One of the greatest skills a person can learn is how to communicate effectively. There are lots of resources online for effective communication in the workplace. It is much harder to find resources for effective communications in the family unit. This is the stuff mental health professionals are made of, as they continuously teach people how to communicate with the ones they love, including friends and family members.
One of the first steps we need to take if we want to talk openly with our loved ones about our multiple sclerosis (MS) is to look within ourselves. We need to think about what we want to discuss. What is my greatest fear? What will be the benefit? Sometimes we may be our own worst enemy, but taking the first step may be the biggest one.
Unless you actually have MS, it is difficult to understand what someone living with MS is going through. Take for instance trying to describe the odd sensation that you have down your leg. We don’t have the right words, so we start to describe things that may be “like” the sensation. “It feels like I have hot oil running down my leg.” My guess is that we have never really had hot oil running down our leg, but we can get a sense of what that may feel like.
Talking about our feelings related to MS may be additionally difficult. Either we can’t find the right words or we’re just embarrassed about our answers. But being direct and specific can help you feel better and get your point across. “I’m not feeling great” may seem like an easy answer, but it’s not clear what you actually mean or how you actually feel. If we do not explain our experiences and feelings in more detail, then we are not properly answering their questions. It’s important to face these communication challenges head-on and really talk to loved ones about what’s going on and how you really feel.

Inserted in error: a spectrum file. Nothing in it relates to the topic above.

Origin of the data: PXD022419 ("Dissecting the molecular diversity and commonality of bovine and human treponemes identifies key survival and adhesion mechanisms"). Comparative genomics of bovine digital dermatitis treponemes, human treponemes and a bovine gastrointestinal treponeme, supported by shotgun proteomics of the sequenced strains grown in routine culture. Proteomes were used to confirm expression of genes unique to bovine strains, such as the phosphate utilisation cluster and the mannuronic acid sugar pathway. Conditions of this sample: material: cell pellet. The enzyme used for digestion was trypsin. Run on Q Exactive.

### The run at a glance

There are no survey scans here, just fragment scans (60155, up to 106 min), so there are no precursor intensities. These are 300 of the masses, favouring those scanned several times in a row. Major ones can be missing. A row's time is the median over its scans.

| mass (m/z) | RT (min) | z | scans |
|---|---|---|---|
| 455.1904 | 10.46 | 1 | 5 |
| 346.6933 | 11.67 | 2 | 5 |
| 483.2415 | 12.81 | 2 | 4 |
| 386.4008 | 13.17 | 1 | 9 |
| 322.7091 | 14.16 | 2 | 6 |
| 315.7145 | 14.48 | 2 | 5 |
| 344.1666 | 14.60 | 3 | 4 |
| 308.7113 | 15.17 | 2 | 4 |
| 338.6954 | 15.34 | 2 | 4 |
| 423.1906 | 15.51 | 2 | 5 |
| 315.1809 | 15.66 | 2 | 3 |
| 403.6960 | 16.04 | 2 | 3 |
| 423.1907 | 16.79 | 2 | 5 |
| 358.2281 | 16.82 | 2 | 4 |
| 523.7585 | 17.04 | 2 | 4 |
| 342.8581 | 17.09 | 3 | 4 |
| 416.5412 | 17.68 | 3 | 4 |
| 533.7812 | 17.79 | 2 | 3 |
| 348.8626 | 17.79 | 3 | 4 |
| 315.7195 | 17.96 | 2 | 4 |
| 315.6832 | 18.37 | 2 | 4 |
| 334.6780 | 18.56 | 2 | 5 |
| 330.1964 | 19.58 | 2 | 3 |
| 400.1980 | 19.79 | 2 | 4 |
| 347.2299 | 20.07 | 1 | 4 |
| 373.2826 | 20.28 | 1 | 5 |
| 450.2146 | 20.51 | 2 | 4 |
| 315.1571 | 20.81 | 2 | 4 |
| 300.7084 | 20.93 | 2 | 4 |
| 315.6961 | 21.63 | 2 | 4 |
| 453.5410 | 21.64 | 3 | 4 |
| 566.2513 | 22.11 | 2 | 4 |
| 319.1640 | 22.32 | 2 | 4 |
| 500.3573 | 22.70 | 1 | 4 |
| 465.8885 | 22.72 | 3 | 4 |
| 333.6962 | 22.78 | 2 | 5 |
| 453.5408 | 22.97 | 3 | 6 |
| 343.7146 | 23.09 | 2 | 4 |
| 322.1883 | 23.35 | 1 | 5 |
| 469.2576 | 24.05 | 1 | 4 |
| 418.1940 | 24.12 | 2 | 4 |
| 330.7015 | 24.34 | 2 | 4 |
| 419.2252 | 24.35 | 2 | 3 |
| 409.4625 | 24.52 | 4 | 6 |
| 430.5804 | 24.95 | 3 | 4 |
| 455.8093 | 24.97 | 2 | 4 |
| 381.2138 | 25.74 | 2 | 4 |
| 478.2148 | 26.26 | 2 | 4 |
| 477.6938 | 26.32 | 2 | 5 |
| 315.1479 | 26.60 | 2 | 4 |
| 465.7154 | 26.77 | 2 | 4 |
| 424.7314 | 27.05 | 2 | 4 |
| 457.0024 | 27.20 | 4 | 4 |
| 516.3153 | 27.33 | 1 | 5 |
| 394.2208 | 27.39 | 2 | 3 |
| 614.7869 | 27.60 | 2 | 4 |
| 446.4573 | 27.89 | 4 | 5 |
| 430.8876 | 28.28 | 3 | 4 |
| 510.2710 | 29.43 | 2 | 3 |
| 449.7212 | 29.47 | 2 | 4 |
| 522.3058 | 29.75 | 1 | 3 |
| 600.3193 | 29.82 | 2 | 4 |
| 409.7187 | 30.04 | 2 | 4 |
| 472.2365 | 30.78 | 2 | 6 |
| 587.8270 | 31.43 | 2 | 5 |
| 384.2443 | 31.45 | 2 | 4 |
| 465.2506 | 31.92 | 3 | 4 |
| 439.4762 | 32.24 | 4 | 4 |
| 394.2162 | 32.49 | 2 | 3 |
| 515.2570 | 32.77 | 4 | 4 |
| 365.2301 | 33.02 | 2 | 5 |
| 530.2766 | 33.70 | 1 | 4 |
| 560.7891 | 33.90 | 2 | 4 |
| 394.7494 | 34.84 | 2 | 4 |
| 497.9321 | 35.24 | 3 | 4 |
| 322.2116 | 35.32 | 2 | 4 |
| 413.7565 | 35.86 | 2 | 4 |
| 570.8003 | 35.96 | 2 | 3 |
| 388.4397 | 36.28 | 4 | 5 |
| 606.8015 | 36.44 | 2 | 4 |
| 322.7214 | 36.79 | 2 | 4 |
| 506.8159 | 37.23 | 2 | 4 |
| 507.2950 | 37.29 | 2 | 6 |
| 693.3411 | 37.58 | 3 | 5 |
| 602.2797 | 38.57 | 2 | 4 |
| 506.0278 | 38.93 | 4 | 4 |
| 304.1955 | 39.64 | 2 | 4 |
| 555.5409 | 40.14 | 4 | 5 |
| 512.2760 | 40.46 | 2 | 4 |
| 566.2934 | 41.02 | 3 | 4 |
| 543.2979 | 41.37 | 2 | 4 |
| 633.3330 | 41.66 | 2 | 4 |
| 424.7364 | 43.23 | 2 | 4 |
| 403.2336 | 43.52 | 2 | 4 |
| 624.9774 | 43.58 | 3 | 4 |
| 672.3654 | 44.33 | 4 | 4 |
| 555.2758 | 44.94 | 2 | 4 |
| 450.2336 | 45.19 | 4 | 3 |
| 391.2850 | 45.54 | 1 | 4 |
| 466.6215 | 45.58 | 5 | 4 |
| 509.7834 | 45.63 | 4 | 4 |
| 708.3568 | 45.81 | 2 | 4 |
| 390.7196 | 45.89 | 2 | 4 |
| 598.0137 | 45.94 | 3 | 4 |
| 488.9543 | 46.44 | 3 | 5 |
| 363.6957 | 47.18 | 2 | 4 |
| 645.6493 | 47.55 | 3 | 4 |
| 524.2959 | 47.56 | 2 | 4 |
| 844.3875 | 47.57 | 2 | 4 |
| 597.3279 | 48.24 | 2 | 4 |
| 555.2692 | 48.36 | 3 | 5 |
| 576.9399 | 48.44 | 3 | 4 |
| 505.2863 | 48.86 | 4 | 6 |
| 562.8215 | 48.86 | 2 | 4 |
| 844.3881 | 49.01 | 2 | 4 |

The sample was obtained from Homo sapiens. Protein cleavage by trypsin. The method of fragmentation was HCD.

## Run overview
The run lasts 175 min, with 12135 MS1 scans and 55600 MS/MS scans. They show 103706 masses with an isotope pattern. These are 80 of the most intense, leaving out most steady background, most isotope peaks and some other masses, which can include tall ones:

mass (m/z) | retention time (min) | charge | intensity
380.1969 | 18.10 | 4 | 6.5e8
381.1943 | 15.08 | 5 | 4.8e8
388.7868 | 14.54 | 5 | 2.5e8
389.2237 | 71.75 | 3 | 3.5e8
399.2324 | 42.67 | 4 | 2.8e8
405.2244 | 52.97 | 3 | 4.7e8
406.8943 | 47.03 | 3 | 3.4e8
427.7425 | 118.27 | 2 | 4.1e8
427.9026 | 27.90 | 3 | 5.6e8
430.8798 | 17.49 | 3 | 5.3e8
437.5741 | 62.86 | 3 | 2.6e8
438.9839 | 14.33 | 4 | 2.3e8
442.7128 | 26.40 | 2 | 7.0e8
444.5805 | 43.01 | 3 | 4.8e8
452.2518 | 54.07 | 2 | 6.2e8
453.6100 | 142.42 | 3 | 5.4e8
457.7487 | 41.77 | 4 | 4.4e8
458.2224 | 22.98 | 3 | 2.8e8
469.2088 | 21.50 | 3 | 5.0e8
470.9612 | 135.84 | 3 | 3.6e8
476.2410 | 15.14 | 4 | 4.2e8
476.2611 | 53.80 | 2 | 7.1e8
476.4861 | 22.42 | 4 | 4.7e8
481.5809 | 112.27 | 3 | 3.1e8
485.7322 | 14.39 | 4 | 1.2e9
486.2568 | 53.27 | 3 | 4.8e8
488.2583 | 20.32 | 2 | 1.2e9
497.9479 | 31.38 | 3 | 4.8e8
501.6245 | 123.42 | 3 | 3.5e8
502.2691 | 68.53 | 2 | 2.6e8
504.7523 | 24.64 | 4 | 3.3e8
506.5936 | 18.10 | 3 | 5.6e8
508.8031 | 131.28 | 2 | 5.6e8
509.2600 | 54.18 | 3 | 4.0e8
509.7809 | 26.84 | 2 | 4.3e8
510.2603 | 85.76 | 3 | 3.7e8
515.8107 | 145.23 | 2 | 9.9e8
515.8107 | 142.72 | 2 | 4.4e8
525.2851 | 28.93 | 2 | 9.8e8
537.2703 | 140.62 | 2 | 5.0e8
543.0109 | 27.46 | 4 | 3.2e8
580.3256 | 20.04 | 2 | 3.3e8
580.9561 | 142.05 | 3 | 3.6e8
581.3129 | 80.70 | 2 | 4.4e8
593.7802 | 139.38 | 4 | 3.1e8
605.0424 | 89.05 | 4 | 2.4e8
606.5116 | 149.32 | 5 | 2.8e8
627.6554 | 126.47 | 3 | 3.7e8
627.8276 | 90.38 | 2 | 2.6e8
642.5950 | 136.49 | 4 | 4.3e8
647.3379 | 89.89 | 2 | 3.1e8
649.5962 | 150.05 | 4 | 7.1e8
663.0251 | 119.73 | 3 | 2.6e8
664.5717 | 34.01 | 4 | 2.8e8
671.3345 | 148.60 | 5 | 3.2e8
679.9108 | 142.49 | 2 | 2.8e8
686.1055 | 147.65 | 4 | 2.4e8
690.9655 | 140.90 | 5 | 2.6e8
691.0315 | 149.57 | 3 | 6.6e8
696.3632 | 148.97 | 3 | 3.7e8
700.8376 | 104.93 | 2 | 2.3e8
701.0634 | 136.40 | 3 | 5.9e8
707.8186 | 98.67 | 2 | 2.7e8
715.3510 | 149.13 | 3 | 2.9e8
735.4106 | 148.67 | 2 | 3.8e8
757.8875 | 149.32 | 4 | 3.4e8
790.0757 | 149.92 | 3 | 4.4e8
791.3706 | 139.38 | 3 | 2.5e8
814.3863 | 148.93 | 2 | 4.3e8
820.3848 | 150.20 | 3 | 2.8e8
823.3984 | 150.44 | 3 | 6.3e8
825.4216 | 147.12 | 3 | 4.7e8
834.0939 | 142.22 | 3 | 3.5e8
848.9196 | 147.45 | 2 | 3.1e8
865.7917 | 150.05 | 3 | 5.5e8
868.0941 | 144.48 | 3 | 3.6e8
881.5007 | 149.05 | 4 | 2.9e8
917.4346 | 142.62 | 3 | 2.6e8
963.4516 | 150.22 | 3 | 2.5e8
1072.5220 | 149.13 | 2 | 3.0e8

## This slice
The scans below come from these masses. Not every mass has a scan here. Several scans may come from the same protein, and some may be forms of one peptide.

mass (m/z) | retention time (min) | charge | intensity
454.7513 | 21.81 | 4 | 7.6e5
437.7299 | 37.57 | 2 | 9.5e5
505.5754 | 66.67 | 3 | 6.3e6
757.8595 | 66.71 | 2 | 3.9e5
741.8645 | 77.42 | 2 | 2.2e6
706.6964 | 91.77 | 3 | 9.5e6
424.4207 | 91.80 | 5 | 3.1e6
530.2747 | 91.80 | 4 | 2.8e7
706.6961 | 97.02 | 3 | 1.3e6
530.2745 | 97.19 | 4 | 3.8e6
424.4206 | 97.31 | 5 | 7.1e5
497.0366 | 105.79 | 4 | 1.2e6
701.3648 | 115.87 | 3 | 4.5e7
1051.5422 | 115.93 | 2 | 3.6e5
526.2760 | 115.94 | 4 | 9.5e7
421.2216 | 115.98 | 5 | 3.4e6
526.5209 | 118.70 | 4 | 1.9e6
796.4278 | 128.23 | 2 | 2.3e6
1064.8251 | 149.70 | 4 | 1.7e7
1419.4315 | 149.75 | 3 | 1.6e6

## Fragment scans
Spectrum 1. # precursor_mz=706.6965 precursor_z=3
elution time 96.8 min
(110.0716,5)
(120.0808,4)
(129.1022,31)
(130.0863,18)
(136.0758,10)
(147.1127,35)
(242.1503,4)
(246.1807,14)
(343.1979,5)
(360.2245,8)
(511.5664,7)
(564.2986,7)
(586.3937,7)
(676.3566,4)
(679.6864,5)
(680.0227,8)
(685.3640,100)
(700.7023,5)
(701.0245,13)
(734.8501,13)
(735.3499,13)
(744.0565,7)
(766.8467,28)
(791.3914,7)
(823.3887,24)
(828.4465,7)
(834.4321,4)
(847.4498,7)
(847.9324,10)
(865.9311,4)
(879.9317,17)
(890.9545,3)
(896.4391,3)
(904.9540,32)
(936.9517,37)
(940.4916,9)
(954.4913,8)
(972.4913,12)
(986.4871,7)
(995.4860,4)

Open communication is the foundation of all successful romantic relationships—both verbal and nonverbal. It helps us build a sense of trust and respect. This will take time and practice, but try to break down the wall and talk openly and deeply with your partner.
I often suggest to patients struggling with an intimate relationship that they should reflect on the time they were dating—explore each other’s feelings, thoughts, and dreams. When they ask me how to do that, I provide the following tips:
When working on your communication skills with friends and loved ones, it’s important to take your time and make an effort. If the issue is communication, work on it. If the issue is lack of understanding about MS, seek resources. If the issue is relational, consider counseling. Maintaining an open dialogue can help you open yourself to even more support.